'More Life' — A playlist review by The Daily Arts Firm

Tuesday, March 21, 2017 - 4:52pm

NOSELL

Courtesy of The Come Up Show

 

“Baby, it never gets old and that’s just how it goes.”

This line is rapped with subtlety on “Do Not Disturb,” the final track of Drake’s new “playlist” / official-studio-project More Life, which was released on Saturday. It acts as a simple bridge between other epic bars that are clearly more intended to turn into viral “tweet-ables,” but it’s Drake’s most honest lyric on the project, vividly capturing his signature charm in one snippy, circular expression.

Why is Aubrey Graham — now almost a full decade into his construction of the Drake caricature — still trying to coin trends (“playlist,” “blem”), fend off non-threatening rappers (Meek Mill, Tory Lanez) and establish pre-meditated hype for his next release (“I’ll be back 2018 to to give you the summary”)? Because it never gets old. That’s just how it goes. At least, it has been so far for Drake.

More Life doesn’t bring anything particularly new to Drake’s discography: Though his lingo has (controversially) expanded to include some exotic slang, the project’s soundscape is still defined (across 22 whole tracks) by big trap drums, “chipmunk” soul samples and island-inspired pop dives. It plays something like a walk-through of his greatest hits, re-creating within their well-tested spaces in a way that’s guaranteed to produce in-character anthems.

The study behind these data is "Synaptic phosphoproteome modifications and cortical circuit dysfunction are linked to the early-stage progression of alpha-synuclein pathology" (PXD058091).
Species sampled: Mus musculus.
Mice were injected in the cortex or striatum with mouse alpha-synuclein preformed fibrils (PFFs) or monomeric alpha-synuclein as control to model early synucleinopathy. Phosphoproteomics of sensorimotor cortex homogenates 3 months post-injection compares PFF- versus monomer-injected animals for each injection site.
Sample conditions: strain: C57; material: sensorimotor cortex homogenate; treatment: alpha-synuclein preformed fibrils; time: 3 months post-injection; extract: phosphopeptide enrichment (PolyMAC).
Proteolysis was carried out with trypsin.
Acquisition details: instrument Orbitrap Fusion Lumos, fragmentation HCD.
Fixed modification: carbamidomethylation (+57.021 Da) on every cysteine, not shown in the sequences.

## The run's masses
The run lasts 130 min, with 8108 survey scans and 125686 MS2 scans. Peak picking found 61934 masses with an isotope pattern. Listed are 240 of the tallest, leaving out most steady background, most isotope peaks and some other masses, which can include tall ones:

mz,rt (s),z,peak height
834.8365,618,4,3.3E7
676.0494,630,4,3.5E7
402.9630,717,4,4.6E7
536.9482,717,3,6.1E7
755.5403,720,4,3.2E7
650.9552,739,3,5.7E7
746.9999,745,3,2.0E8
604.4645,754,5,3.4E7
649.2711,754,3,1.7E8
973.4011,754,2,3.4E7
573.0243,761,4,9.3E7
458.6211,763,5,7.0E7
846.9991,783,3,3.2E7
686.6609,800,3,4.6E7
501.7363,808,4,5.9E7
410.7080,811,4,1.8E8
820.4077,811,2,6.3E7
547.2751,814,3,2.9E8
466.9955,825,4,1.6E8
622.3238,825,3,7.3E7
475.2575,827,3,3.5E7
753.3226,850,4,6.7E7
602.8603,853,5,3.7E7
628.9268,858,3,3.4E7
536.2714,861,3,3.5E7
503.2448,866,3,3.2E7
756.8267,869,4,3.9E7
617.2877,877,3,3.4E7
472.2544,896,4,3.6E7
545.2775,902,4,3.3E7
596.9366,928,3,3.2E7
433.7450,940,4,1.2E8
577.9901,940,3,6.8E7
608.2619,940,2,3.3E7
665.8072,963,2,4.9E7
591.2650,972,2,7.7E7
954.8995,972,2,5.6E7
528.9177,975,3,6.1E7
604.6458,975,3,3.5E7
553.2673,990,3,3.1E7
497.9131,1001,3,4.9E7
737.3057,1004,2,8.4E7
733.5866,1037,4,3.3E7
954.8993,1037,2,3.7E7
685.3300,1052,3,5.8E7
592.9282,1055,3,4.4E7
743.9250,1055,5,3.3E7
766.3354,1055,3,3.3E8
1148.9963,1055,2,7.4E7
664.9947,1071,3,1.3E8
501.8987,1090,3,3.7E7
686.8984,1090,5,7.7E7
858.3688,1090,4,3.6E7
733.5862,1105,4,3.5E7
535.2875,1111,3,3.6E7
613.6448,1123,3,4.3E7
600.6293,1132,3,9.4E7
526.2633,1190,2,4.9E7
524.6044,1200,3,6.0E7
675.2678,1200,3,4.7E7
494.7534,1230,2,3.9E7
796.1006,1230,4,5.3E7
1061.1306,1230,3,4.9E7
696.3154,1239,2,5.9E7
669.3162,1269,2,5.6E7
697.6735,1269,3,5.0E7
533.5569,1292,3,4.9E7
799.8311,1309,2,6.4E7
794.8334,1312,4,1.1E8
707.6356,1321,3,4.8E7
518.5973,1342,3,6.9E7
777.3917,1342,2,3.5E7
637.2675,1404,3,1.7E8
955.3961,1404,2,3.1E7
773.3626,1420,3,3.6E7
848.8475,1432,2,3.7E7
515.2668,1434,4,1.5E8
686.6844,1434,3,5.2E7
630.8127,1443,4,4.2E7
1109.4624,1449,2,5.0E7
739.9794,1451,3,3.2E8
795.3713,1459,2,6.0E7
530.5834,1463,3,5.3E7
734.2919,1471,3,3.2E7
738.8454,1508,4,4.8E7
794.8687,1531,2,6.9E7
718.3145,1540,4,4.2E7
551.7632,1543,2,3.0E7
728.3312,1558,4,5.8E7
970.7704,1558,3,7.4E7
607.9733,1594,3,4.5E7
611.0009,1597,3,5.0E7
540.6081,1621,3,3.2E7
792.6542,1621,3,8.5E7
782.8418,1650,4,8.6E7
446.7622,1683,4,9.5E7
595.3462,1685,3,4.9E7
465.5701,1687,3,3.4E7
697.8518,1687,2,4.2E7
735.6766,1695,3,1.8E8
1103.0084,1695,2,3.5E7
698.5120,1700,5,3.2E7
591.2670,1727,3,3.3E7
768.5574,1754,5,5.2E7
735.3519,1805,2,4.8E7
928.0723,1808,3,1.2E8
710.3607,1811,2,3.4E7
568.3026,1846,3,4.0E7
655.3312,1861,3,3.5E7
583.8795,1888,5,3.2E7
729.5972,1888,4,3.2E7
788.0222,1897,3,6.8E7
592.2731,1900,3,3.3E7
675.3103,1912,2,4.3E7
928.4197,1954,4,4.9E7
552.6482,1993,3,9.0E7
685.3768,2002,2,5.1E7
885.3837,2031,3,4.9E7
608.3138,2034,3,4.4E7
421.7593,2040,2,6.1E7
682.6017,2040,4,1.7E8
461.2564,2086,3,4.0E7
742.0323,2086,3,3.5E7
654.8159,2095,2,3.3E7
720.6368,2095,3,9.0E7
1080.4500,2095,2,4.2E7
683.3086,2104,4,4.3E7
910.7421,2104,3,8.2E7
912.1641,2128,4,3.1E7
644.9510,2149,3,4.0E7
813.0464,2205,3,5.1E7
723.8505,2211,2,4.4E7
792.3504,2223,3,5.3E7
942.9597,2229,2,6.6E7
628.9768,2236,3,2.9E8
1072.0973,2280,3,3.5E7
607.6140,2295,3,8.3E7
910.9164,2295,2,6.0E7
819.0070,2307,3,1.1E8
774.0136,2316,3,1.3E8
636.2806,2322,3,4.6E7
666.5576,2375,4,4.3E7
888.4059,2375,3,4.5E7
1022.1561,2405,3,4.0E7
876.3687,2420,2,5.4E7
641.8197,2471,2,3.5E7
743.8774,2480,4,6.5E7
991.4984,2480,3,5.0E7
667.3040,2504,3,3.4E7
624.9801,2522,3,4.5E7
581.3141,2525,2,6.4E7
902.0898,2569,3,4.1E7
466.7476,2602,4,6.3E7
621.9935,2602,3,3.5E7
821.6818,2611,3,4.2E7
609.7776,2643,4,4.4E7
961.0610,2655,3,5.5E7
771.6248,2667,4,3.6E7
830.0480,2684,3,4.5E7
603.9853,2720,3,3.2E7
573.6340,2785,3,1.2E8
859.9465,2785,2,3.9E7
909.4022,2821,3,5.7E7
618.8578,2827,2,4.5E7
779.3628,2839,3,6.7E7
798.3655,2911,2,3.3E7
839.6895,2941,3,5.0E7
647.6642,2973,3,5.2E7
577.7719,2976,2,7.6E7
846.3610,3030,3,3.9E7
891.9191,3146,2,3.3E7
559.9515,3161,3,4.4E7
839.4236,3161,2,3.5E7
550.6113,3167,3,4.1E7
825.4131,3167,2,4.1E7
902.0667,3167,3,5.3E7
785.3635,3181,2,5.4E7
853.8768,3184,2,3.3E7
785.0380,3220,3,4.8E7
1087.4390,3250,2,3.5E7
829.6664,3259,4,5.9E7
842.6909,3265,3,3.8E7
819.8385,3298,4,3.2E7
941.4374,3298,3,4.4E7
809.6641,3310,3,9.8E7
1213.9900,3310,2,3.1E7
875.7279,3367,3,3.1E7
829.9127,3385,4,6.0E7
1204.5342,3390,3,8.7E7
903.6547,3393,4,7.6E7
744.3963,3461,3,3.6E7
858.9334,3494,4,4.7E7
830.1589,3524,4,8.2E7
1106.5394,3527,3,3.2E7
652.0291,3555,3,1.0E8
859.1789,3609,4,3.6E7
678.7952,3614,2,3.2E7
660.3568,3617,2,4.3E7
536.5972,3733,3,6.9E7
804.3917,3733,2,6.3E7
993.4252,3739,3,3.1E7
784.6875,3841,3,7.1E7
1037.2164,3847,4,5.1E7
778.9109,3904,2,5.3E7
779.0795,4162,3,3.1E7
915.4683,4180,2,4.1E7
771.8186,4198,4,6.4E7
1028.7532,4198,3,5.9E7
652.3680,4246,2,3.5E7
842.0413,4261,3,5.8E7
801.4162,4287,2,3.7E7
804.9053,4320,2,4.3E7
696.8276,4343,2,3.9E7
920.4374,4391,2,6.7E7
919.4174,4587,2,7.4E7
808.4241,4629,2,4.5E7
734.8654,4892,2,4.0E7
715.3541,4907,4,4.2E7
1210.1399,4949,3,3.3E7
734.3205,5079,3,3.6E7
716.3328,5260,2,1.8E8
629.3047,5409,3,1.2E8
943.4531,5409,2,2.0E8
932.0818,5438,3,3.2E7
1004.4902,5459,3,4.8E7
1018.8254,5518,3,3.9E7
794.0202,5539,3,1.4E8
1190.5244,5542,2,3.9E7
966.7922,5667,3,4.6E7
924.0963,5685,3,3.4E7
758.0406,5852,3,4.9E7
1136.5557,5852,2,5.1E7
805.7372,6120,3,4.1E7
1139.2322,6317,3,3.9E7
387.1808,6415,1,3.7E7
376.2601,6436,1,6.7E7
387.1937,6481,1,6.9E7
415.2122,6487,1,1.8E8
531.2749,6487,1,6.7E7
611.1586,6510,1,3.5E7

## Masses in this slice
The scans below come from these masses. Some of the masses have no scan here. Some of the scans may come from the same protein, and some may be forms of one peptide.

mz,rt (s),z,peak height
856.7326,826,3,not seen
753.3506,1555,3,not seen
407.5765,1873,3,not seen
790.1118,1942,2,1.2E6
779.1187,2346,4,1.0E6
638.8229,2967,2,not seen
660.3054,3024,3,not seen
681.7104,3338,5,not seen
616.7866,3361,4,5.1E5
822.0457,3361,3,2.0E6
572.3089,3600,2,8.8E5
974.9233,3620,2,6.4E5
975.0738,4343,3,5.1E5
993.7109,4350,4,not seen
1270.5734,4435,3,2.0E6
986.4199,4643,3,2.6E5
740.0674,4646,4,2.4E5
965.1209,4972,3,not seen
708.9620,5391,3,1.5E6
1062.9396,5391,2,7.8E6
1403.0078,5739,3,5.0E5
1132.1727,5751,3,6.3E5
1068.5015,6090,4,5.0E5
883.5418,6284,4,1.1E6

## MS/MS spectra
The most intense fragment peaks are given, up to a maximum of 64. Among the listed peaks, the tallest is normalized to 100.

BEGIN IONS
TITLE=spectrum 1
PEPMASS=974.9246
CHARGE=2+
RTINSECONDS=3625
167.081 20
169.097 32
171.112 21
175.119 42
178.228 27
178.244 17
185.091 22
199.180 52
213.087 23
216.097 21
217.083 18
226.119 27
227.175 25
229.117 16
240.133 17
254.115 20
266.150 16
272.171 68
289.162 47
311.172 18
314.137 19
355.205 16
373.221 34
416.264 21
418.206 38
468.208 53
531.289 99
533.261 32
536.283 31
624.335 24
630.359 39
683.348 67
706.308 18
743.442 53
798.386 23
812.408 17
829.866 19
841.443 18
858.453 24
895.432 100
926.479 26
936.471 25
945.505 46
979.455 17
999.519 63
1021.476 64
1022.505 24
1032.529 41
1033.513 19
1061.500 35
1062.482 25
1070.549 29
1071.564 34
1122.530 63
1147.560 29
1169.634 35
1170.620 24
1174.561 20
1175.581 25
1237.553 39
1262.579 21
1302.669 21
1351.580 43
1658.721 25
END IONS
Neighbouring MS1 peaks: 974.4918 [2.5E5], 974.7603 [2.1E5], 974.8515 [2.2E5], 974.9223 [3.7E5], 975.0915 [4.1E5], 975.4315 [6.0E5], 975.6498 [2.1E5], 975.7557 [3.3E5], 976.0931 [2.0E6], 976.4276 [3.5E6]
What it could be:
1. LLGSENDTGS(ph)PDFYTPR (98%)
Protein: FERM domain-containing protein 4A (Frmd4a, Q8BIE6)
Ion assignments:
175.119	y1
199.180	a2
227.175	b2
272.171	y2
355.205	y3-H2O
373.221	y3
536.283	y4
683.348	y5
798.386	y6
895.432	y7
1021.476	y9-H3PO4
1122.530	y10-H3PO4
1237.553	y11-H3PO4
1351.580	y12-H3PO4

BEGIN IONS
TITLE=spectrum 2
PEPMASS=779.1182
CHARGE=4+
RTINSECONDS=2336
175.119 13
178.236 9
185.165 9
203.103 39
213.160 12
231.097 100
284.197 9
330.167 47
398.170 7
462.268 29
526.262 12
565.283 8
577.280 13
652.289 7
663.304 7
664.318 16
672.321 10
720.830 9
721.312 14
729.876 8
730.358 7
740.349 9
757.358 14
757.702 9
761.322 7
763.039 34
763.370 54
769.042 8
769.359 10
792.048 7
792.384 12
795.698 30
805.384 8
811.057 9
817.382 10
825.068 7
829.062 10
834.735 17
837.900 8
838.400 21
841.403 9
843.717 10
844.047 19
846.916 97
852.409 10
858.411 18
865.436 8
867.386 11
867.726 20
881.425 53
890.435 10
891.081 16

“Madiba Riddim” inherits rhythms from “Controlla” much like “Get It Together” takes its concept from “Take Care.” “Gyalchester” shares unique similarities with the “The Language.” “Free Smoke” would fit in fine on If You’re Reading This It’s Too Late, just as “Jorja Interlude” would on Nothing Was The Same. “Nothings Into Somethings” could be an interlude on So Far Gone. The project’s grand finale, “Do Not Disturb,” is the most obviously sequential of them all, its proper title (“7AM In Germany”) arriving as a lyrical anecdote to ensure that it’s attached, at least spiritually, to Drake’s ongoing series of “freestyles.”

For this reason, many will dismiss More Life as a stagnant release, but that’s too easy of an assessment for a Drake project, especially after all of his lofty predictions have come to blossom. For a singsongy rapper whose main shtick is a sharp smile coupled with slick, boastful wordplay, things truly could not have worked out any better: Mixtape Drake turned into a superstar. Now his braggadocio is at least warranted, his shots that much louder and more chilling. 

Alas, still trapped in the same self-indulgent role that he’s inhabited since we met him, Aubrey Graham performs all over the world on More Life, boasting the even-more glamorous luxuries of his most recent commercial success (Views), and taking another expectable turn at curating the future tastes of hip-hop fans. He brings out friends, some of whom now stem from different continents, and tiptoes on tracks that inherently feel like their creations, branding the songs as October’s Very Own’s in an expectable tradition that their artists still seem to be weirdly appreciative of.